We Remember

Helen Ainsworth of 5th Australian Light Horse Gympie troop with Mistafia.

By Margaret Maccoll

Six young men from Noosa, most of them teenagers, signed on to go to World War I and none returned.

The men whose names are etched on the cenotaph at Tewantin were remembered on Sunday at a Remembrance service to mark 100 years since the end of the war.

School teacher William Bauer, 18, dairy farmer James Marsden, 19, drover Robert Finney, 19, Roy Finney, 19, of Tewantin, labourer Roy Barr and coach driver Harold White, 25, all died from injuries suffered on the battlefields of Europe and were buried on foreign soil.

Sunshine Beach State High School students had researched the former soldiers, following their journeys on ships across the sea to training in England and battles in places that have become household names to Australians – Flanders Fields, the Somme and Villers Bretonneux and relayed their stories during the service.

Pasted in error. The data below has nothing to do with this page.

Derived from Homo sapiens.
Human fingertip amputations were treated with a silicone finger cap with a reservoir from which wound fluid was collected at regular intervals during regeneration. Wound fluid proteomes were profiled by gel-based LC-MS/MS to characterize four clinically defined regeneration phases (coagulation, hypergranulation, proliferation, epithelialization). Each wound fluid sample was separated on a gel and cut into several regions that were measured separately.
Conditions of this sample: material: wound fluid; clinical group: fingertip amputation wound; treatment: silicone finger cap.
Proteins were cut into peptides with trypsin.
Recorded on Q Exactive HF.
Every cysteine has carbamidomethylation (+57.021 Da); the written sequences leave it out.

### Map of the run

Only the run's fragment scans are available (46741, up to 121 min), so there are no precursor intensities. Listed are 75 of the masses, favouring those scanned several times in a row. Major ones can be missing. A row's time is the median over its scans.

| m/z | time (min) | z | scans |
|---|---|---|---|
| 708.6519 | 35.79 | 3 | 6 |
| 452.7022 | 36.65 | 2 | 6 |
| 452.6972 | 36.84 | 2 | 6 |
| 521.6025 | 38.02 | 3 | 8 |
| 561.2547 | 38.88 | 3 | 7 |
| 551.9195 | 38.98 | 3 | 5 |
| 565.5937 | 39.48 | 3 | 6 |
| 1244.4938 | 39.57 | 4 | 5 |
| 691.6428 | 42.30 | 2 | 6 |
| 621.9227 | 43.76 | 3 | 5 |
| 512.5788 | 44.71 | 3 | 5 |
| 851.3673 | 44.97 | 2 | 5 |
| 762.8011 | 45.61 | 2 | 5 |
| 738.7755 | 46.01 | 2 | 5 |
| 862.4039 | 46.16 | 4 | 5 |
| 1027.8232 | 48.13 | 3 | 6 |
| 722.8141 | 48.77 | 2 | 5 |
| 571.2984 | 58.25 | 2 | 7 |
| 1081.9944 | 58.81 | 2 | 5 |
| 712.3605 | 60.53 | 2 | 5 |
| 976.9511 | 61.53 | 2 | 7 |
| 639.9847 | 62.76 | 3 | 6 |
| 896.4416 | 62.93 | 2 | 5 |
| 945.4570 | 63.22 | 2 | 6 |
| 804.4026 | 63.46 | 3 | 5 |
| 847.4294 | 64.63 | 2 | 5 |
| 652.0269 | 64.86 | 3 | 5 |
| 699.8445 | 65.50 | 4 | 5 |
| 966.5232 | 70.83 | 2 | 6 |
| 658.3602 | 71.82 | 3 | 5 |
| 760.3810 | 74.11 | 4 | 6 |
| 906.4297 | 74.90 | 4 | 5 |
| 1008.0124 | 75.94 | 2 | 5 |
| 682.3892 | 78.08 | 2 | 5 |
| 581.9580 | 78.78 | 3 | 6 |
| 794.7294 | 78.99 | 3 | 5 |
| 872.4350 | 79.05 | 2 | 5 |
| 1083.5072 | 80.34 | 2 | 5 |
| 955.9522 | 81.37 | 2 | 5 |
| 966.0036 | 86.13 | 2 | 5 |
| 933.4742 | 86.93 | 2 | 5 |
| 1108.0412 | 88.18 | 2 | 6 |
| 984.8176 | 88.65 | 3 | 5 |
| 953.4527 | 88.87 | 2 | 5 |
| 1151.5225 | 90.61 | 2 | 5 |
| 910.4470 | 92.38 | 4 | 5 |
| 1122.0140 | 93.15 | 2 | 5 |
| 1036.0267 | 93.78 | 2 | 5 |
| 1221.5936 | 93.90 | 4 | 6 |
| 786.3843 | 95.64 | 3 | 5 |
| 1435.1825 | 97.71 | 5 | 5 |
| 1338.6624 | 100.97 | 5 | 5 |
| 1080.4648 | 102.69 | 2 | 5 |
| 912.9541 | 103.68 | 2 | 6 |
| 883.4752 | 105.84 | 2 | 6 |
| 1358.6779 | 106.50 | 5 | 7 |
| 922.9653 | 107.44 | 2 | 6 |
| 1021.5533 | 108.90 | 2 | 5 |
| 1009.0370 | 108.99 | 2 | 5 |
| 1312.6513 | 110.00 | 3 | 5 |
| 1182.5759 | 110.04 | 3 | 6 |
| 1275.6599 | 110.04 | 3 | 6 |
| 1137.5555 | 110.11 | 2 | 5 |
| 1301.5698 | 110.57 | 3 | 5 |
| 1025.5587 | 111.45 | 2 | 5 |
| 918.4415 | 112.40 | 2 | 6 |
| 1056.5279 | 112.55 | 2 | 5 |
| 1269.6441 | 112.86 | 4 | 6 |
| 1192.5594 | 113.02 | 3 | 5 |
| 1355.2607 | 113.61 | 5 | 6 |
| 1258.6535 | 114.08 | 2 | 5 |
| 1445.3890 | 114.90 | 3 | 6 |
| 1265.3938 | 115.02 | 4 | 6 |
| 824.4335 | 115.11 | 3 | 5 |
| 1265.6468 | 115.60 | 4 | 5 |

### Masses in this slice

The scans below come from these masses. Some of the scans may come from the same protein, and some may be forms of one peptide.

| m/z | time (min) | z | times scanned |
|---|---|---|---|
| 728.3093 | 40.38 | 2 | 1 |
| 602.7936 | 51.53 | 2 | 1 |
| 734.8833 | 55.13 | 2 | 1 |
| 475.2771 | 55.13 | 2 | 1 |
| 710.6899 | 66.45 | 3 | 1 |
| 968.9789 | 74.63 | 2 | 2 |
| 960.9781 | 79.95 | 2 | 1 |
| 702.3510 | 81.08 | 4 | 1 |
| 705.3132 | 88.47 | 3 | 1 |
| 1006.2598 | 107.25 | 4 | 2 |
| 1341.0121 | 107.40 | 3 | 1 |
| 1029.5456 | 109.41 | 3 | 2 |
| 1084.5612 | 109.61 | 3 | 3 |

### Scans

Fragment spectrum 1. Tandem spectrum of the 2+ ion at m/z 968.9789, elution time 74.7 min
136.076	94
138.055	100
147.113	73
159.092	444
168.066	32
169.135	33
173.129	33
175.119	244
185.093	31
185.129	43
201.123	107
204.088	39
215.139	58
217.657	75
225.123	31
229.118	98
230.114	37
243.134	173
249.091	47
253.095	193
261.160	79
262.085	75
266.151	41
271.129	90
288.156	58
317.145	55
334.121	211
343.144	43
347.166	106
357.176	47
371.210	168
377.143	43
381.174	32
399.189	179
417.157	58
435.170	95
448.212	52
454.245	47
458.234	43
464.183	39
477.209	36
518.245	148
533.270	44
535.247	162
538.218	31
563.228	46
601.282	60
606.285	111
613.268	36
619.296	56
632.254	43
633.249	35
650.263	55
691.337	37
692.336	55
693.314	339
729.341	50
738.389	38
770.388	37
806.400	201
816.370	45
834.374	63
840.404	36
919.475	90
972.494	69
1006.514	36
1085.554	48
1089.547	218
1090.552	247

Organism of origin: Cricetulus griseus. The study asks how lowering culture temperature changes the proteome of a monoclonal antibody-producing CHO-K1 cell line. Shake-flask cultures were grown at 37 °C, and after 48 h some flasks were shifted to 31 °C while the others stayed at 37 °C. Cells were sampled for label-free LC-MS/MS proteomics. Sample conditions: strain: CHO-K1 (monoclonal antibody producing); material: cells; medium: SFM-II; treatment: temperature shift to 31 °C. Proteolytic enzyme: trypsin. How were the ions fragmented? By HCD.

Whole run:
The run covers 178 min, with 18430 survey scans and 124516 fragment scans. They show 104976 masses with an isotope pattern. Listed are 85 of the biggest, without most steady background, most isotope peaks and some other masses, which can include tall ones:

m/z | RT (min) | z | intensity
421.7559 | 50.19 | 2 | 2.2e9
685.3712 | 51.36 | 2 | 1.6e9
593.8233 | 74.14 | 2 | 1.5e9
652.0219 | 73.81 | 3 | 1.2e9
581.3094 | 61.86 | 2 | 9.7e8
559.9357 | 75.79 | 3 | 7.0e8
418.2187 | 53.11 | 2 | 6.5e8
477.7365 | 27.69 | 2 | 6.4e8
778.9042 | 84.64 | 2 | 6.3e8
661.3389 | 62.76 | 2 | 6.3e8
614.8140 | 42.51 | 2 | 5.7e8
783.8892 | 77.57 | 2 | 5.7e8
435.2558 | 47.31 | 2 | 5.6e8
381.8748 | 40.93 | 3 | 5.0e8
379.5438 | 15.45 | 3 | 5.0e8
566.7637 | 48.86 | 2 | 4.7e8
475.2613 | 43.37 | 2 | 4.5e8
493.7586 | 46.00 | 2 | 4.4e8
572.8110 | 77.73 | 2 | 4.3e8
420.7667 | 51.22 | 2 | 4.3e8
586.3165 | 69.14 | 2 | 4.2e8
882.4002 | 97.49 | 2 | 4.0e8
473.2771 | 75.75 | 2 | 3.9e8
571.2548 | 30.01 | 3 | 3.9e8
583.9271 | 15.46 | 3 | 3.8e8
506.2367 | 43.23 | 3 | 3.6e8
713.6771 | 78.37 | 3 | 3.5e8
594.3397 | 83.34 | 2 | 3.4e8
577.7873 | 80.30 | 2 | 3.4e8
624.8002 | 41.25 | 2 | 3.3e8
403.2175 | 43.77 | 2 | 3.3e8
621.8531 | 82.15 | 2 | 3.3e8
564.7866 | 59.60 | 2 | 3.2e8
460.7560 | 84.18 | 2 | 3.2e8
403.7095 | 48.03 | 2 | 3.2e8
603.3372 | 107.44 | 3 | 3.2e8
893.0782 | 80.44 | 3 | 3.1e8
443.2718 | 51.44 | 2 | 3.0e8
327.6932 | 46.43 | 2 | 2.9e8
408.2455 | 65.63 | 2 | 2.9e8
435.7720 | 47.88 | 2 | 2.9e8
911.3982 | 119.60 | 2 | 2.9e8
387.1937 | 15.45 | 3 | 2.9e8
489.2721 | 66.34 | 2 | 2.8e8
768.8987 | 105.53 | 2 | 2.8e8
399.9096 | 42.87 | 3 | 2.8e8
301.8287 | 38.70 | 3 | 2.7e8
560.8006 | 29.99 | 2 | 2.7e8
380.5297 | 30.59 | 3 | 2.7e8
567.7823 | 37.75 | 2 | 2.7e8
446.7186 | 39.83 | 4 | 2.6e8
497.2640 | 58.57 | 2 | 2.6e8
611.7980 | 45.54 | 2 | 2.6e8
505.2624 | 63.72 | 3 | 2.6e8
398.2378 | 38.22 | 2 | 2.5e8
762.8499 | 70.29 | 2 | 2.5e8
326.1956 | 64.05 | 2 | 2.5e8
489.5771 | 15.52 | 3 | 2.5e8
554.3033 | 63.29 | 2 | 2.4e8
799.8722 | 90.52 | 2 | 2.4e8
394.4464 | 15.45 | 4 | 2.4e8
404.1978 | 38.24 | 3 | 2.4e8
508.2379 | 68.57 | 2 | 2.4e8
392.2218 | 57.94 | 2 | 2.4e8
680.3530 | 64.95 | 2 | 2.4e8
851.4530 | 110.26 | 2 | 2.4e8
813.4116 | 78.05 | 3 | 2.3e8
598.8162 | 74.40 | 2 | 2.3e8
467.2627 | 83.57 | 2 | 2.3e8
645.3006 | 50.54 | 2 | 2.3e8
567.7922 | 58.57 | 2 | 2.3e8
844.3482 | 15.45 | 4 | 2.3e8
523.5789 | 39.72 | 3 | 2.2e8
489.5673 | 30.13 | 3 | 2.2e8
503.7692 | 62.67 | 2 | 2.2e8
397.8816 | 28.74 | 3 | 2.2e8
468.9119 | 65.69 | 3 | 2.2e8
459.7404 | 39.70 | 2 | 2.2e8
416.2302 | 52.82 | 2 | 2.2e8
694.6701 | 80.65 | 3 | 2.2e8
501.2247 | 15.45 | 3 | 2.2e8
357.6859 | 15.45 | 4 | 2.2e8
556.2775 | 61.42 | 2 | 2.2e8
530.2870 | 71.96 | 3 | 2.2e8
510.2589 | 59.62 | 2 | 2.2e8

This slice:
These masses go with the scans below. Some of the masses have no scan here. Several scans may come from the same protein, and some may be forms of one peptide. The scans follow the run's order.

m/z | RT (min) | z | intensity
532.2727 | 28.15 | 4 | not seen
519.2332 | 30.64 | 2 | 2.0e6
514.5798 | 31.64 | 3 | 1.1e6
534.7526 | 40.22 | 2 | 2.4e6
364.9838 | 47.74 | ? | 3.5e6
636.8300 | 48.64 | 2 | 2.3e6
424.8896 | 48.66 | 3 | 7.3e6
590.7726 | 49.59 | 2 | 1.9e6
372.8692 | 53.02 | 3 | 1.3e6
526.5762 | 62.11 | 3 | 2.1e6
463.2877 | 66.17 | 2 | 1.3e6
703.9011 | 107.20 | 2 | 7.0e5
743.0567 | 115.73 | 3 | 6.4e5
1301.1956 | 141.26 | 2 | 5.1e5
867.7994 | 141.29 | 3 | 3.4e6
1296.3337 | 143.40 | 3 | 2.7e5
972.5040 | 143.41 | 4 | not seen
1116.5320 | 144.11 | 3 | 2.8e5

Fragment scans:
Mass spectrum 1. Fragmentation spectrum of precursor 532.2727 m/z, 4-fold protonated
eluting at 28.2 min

2018 Premiers Anzac Prize winner Jack Frey travelled this year to the battlefields, experienced ANZAC Day at Gallipoli and researched the life of WWI soldier Stanley Adams who signed on at 16 years of age, “seeing it as an adventure and a chance to see the world” and died on the battlefield.

“They gave their today for our tomorrow,” he said.

Under sunny skies veterans joined representatives from the Australian Light Horse, dignitaries and families while Tewantin Noosa RSL president Mick Reid led the service. He spoke of the more than 60,000 Australians who died in the war, the many more injured and the ongoing gratitude we give to their sacrifice.

“So many lost, so many affected, so many communities suffered greatly,” he said.

 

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